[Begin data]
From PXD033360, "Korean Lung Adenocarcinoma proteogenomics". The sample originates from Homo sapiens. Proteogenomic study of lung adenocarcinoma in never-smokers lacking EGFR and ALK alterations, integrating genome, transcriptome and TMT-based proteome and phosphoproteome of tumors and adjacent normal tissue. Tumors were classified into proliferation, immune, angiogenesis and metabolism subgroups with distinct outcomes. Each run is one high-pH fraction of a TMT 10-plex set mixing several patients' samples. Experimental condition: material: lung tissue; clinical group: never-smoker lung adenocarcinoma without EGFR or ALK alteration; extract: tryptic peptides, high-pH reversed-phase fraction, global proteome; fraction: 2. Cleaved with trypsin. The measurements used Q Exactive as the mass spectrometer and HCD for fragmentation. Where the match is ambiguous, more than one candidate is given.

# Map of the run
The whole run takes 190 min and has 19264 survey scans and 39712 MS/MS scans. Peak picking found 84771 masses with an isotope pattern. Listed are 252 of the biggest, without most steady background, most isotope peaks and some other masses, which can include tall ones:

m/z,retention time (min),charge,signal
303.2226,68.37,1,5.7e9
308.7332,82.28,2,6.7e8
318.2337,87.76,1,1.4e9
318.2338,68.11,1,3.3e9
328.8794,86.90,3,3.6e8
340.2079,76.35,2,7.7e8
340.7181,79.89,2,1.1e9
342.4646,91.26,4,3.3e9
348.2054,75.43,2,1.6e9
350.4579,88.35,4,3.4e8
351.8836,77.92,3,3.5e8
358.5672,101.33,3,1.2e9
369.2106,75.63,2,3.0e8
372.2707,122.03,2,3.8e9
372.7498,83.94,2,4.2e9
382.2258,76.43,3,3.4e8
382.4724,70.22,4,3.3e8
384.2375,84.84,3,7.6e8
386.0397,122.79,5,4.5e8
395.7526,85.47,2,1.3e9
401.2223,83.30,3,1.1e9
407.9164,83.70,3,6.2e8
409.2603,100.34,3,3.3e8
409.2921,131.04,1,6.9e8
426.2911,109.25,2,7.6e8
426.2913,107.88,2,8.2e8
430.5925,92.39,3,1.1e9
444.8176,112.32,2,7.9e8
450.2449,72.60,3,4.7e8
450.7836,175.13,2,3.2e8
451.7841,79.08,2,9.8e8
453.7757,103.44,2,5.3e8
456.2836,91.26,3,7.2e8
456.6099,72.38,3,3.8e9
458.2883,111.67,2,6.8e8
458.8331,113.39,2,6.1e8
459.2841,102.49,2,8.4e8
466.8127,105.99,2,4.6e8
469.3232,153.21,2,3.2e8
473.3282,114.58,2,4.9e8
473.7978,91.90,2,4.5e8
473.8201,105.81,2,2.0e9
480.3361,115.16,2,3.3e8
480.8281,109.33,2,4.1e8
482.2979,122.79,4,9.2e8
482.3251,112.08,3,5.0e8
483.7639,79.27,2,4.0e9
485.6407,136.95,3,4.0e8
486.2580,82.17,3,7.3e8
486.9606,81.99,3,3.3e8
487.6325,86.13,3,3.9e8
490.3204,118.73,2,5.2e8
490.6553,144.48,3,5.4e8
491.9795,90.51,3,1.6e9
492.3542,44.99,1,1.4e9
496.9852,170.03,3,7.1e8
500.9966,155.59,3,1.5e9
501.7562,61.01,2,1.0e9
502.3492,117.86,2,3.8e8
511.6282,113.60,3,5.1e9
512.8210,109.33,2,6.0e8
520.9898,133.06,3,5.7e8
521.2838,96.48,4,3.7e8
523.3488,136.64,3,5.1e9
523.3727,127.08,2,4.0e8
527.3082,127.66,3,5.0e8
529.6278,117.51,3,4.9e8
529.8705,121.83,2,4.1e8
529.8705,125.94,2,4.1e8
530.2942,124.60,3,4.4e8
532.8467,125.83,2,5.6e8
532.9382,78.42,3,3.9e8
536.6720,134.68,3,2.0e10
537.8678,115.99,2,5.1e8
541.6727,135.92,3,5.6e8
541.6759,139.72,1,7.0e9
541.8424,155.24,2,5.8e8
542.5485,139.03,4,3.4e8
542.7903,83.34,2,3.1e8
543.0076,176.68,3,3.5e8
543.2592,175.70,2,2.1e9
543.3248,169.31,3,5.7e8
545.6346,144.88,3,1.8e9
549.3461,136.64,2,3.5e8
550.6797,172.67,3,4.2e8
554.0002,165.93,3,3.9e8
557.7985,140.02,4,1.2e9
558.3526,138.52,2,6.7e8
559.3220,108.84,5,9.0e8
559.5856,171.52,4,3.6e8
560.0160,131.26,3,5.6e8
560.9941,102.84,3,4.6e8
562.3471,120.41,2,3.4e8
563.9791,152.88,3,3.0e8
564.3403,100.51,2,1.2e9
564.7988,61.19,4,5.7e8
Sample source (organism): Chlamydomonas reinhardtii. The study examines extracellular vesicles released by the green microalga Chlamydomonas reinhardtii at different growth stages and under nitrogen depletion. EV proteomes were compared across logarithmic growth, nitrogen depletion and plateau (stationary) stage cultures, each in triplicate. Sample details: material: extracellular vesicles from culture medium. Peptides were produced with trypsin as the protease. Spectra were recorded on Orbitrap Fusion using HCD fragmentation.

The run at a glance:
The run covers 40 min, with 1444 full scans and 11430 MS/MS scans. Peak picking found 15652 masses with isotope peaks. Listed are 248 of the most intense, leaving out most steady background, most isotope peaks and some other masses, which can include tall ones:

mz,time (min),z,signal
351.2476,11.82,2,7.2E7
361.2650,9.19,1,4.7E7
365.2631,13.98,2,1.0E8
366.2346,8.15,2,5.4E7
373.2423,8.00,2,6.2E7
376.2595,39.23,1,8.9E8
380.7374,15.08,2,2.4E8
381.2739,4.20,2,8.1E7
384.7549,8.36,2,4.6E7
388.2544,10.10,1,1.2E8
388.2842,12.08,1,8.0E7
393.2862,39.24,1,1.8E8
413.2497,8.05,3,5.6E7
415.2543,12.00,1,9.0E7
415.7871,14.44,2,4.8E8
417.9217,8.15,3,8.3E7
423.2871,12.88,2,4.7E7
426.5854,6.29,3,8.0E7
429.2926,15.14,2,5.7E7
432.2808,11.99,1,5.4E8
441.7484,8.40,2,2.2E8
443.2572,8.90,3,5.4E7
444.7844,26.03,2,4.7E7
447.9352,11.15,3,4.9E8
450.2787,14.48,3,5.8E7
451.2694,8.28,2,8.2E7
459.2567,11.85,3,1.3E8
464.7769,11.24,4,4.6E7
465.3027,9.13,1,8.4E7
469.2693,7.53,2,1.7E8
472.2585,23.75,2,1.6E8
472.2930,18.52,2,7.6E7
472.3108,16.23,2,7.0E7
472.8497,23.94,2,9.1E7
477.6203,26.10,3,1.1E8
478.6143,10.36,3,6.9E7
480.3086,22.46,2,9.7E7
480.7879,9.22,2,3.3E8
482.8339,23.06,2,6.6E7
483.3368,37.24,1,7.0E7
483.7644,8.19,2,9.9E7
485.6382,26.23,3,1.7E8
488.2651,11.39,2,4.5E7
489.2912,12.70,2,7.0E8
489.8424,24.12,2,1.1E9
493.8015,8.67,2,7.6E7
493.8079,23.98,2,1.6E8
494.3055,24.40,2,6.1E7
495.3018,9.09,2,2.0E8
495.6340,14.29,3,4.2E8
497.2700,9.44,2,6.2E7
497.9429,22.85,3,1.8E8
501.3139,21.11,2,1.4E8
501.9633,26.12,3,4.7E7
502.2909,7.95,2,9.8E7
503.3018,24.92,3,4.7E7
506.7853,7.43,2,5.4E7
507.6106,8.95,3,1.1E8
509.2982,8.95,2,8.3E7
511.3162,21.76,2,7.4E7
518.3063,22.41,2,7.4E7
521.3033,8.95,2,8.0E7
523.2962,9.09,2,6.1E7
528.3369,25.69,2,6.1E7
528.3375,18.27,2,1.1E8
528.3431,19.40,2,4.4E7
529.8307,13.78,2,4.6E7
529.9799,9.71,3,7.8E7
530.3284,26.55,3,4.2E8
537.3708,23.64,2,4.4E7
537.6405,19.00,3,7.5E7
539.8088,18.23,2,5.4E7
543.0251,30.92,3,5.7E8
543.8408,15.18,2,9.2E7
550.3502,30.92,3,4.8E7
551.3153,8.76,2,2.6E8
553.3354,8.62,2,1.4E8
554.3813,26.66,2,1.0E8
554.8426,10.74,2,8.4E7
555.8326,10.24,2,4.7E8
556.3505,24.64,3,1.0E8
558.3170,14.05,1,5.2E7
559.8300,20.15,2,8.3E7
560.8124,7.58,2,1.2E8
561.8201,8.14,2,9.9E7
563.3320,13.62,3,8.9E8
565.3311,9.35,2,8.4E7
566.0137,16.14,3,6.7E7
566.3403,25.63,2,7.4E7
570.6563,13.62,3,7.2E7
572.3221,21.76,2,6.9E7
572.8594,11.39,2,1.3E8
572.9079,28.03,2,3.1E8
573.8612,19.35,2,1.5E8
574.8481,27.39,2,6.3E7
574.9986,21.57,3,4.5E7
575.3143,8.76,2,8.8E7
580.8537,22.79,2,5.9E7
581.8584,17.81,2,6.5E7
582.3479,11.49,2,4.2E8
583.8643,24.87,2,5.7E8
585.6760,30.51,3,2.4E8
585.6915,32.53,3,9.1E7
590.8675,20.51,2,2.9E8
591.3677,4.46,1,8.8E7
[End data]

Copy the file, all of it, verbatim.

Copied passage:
From PXD033360, "Korean Lung Adenocarcinoma proteogenomics". The sample originates from Homo sapiens. Proteogenomic study of lung adenocarcinoma in never-smokers lacking EGFR and ALK alterations, integrating genome, transcriptome and TMT-based proteome and phosphoproteome of tumors and adjacent normal tissue. Tumors were classified into proliferation, immune, angiogenesis and metabolism subgroups with distinct outcomes. Each run is one high-pH fraction of a TMT 10-plex set mixing several patients' samples. Experimental condition: material: lung tissue; clinical group: never-smoker lung adenocarcinoma without EGFR or ALK alteration; extract: tryptic peptides, high-pH reversed-phase fraction, global proteome; fraction: 2. Cleaved with trypsin. The measurements used Q Exactive as the mass spectrometer and HCD for fragmentation. Where the match is ambiguous, more than one candidate is given.

# Map of the run
The whole run takes 190 min and has 19264 survey scans and 39712 MS/MS scans. Peak picking found 84771 masses with an isotope pattern. Listed are 252 of the biggest, without most steady background, most isotope peaks and some other masses, which can include tall ones:

m/z,retention time (min),charge,signal
303.2226,68.37,1,5.7e9
308.7332,82.28,2,6.7e8
318.2337,87.76,1,1.4e9
318.2338,68.11,1,3.3e9
328.8794,86.90,3,3.6e8
340.2079,76.35,2,7.7e8
340.7181,79.89,2,1.1e9
342.4646,91.26,4,3.3e9
348.2054,75.43,2,1.6e9
350.4579,88.35,4,3.4e8
351.8836,77.92,3,3.5e8
358.5672,101.33,3,1.2e9
369.2106,75.63,2,3.0e8
372.2707,122.03,2,3.8e9
372.7498,83.94,2,4.2e9
382.2258,76.43,3,3.4e8
382.4724,70.22,4,3.3e8
384.2375,84.84,3,7.6e8
386.0397,122.79,5,4.5e8
395.7526,85.47,2,1.3e9
401.2223,83.30,3,1.1e9
407.9164,83.70,3,6.2e8
409.2603,100.34,3,3.3e8
409.2921,131.04,1,6.9e8
426.2911,109.25,2,7.6e8
426.2913,107.88,2,8.2e8
430.5925,92.39,3,1.1e9
444.8176,112.32,2,7.9e8
450.2449,72.60,3,4.7e8
450.7836,175.13,2,3.2e8
451.7841,79.08,2,9.8e8
453.7757,103.44,2,5.3e8
456.2836,91.26,3,7.2e8
456.6099,72.38,3,3.8e9
458.2883,111.67,2,6.8e8
458.8331,113.39,2,6.1e8
459.2841,102.49,2,8.4e8
466.8127,105.99,2,4.6e8
469.3232,153.21,2,3.2e8
473.3282,114.58,2,4.9e8
473.7978,91.90,2,4.5e8
473.8201,105.81,2,2.0e9
480.3361,115.16,2,3.3e8
480.8281,109.33,2,4.1e8
482.2979,122.79,4,9.2e8
482.3251,112.08,3,5.0e8
483.7639,79.27,2,4.0e9
485.6407,136.95,3,4.0e8
486.2580,82.17,3,7.3e8
486.9606,81.99,3,3.3e8
487.6325,86.13,3,3.9e8
490.3204,118.73,2,5.2e8
490.6553,144.48,3,5.4e8
491.9795,90.51,3,1.6e9
492.3542,44.99,1,1.4e9
496.9852,170.03,3,7.1e8
500.9966,155.59,3,1.5e9
501.7562,61.01,2,1.0e9
502.3492,117.86,2,3.8e8
511.6282,113.60,3,5.1e9
512.8210,109.33,2,6.0e8
520.9898,133.06,3,5.7e8
521.2838,96.48,4,3.7e8
523.3488,136.64,3,5.1e9
523.3727,127.08,2,4.0e8
527.3082,127.66,3,5.0e8
529.6278,117.51,3,4.9e8
529.8705,121.83,2,4.1e8
529.8705,125.94,2,4.1e8
530.2942,124.60,3,4.4e8
532.8467,125.83,2,5.6e8
532.9382,78.42,3,3.9e8
536.6720,134.68,3,2.0e10
537.8678,115.99,2,5.1e8
541.6727,135.92,3,5.6e8
541.6759,139.72,1,7.0e9
541.8424,155.24,2,5.8e8
542.5485,139.03,4,3.4e8
542.7903,83.34,2,3.1e8
543.0076,176.68,3,3.5e8
543.2592,175.70,2,2.1e9
543.3248,169.31,3,5.7e8
545.6346,144.88,3,1.8e9
549.3461,136.64,2,3.5e8
550.6797,172.67,3,4.2e8
554.0002,165.93,3,3.9e8
557.7985,140.02,4,1.2e9
558.3526,138.52,2,6.7e8
559.3220,108.84,5,9.0e8
559.5856,171.52,4,3.6e8
560.0160,131.26,3,5.6e8
560.9941,102.84,3,4.6e8
562.3471,120.41,2,3.4e8
563.9791,152.88,3,3.0e8
564.3403,100.51,2,1.2e9
564.7988,61.19,4,5.7e8
Sample source (organism): Chlamydomonas reinhardtii. The study examines extracellular vesicles released by the green microalga Chlamydomonas reinhardtii at different growth stages and under nitrogen depletion. EV proteomes were compared across logarithmic growth, nitrogen depletion and plateau (stationary) stage cultures, each in triplicate. Sample details: material: extracellular vesicles from culture medium. Peptides were produced with trypsin as the protease. Spectra were recorded on Orbitrap Fusion using HCD fragmentation.

The run at a glance:
The run covers 40 min, with 1444 full scans and 11430 MS/MS scans. Peak picking found 15652 masses with isotope peaks. Listed are 248 of the most intense, leaving out most steady background, most isotope peaks and some other masses, which can include tall ones:

mz,time (min),z,signal
351.2476,11.82,2,7.2E7
361.2650,9.19,1,4.7E7
365.2631,13.98,2,1.0E8
366.2346,8.15,2,5.4E7
373.2423,8.00,2,6.2E7
376.2595,39.23,1,8.9E8
380.7374,15.08,2,2.4E8
381.2739,4.20,2,8.1E7
384.7549,8.36,2,4.6E7
388.2544,10.10,1,1.2E8
388.2842,12.08,1,8.0E7
393.2862,39.24,1,1.8E8
413.2497,8.05,3,5.6E7
415.2543,12.00,1,9.0E7
415.7871,14.44,2,4.8E8
417.9217,8.15,3,8.3E7
423.2871,12.88,2,4.7E7
426.5854,6.29,3,8.0E7
429.2926,15.14,2,5.7E7
432.2808,11.99,1,5.4E8
441.7484,8.40,2,2.2E8
443.2572,8.90,3,5.4E7
444.7844,26.03,2,4.7E7
447.9352,11.15,3,4.9E8
450.2787,14.48,3,5.8E7
451.2694,8.28,2,8.2E7
459.2567,11.85,3,1.3E8
464.7769,11.24,4,4.6E7
465.3027,9.13,1,8.4E7
469.2693,7.53,2,1.7E8
472.2585,23.75,2,1.6E8
472.2930,18.52,2,7.6E7
472.3108,16.23,2,7.0E7
472.8497,23.94,2,9.1E7
477.6203,26.10,3,1.1E8
478.6143,10.36,3,6.9E7
480.3086,22.46,2,9.7E7
480.7879,9.22,2,3.3E8
482.8339,23.06,2,6.6E7
483.3368,37.24,1,7.0E7
483.7644,8.19,2,9.9E7
485.6382,26.23,3,1.7E8
488.2651,11.39,2,4.5E7
489.2912,12.70,2,7.0E8
489.8424,24.12,2,1.1E9
493.8015,8.67,2,7.6E7
493.8079,23.98,2,1.6E8
494.3055,24.40,2,6.1E7
495.3018,9.09,2,2.0E8
495.6340,14.29,3,4.2E8
497.2700,9.44,2,6.2E7
497.9429,22.85,3,1.8E8
501.3139,21.11,2,1.4E8
501.9633,26.12,3,4.7E7
502.2909,7.95,2,9.8E7
503.3018,24.92,3,4.7E7
506.7853,7.43,2,5.4E7
507.6106,8.95,3,1.1E8
509.2982,8.95,2,8.3E7
511.3162,21.76,2,7.4E7
518.3063,22.41,2,7.4E7
521.3033,8.95,2,8.0E7
523.2962,9.09,2,6.1E7
528.3369,25.69,2,6.1E7
528.3375,18.27,2,1.1E8
528.3431,19.40,2,4.4E7
529.8307,13.78,2,4.6E7
529.9799,9.71,3,7.8E7
530.3284,26.55,3,4.2E8
537.3708,23.64,2,4.4E7
537.6405,19.00,3,7.5E7
539.8088,18.23,2,5.4E7
543.0251,30.92,3,5.7E8
543.8408,15.18,2,9.2E7
550.3502,30.92,3,4.8E7
551.3153,8.76,2,2.6E8
553.3354,8.62,2,1.4E8
554.3813,26.66,2,1.0E8
554.8426,10.74,2,8.4E7
555.8326,10.24,2,4.7E8
556.3505,24.64,3,1.0E8
558.3170,14.05,1,5.2E7
559.8300,20.15,2,8.3E7
560.8124,7.58,2,1.2E8
561.8201,8.14,2,9.9E7
563.3320,13.62,3,8.9E8
565.3311,9.35,2,8.4E7
566.0137,16.14,3,6.7E7
566.3403,25.63,2,7.4E7
570.6563,13.62,3,7.2E7
572.3221,21.76,2,6.9E7
572.8594,11.39,2,1.3E8
572.9079,28.03,2,3.1E8
573.8612,19.35,2,1.5E8
574.8481,27.39,2,6.3E7
574.9986,21.57,3,4.5E7
575.3143,8.76,2,8.8E7
580.8537,22.79,2,5.9E7
581.8584,17.81,2,6.5E7
582.3479,11.49,2,4.2E8
583.8643,24.87,2,5.7E8
585.6760,30.51,3,2.4E8
585.6915,32.53,3,9.1E7
590.8675,20.51,2,2.9E8
591.3677,4.46,1,8.8E7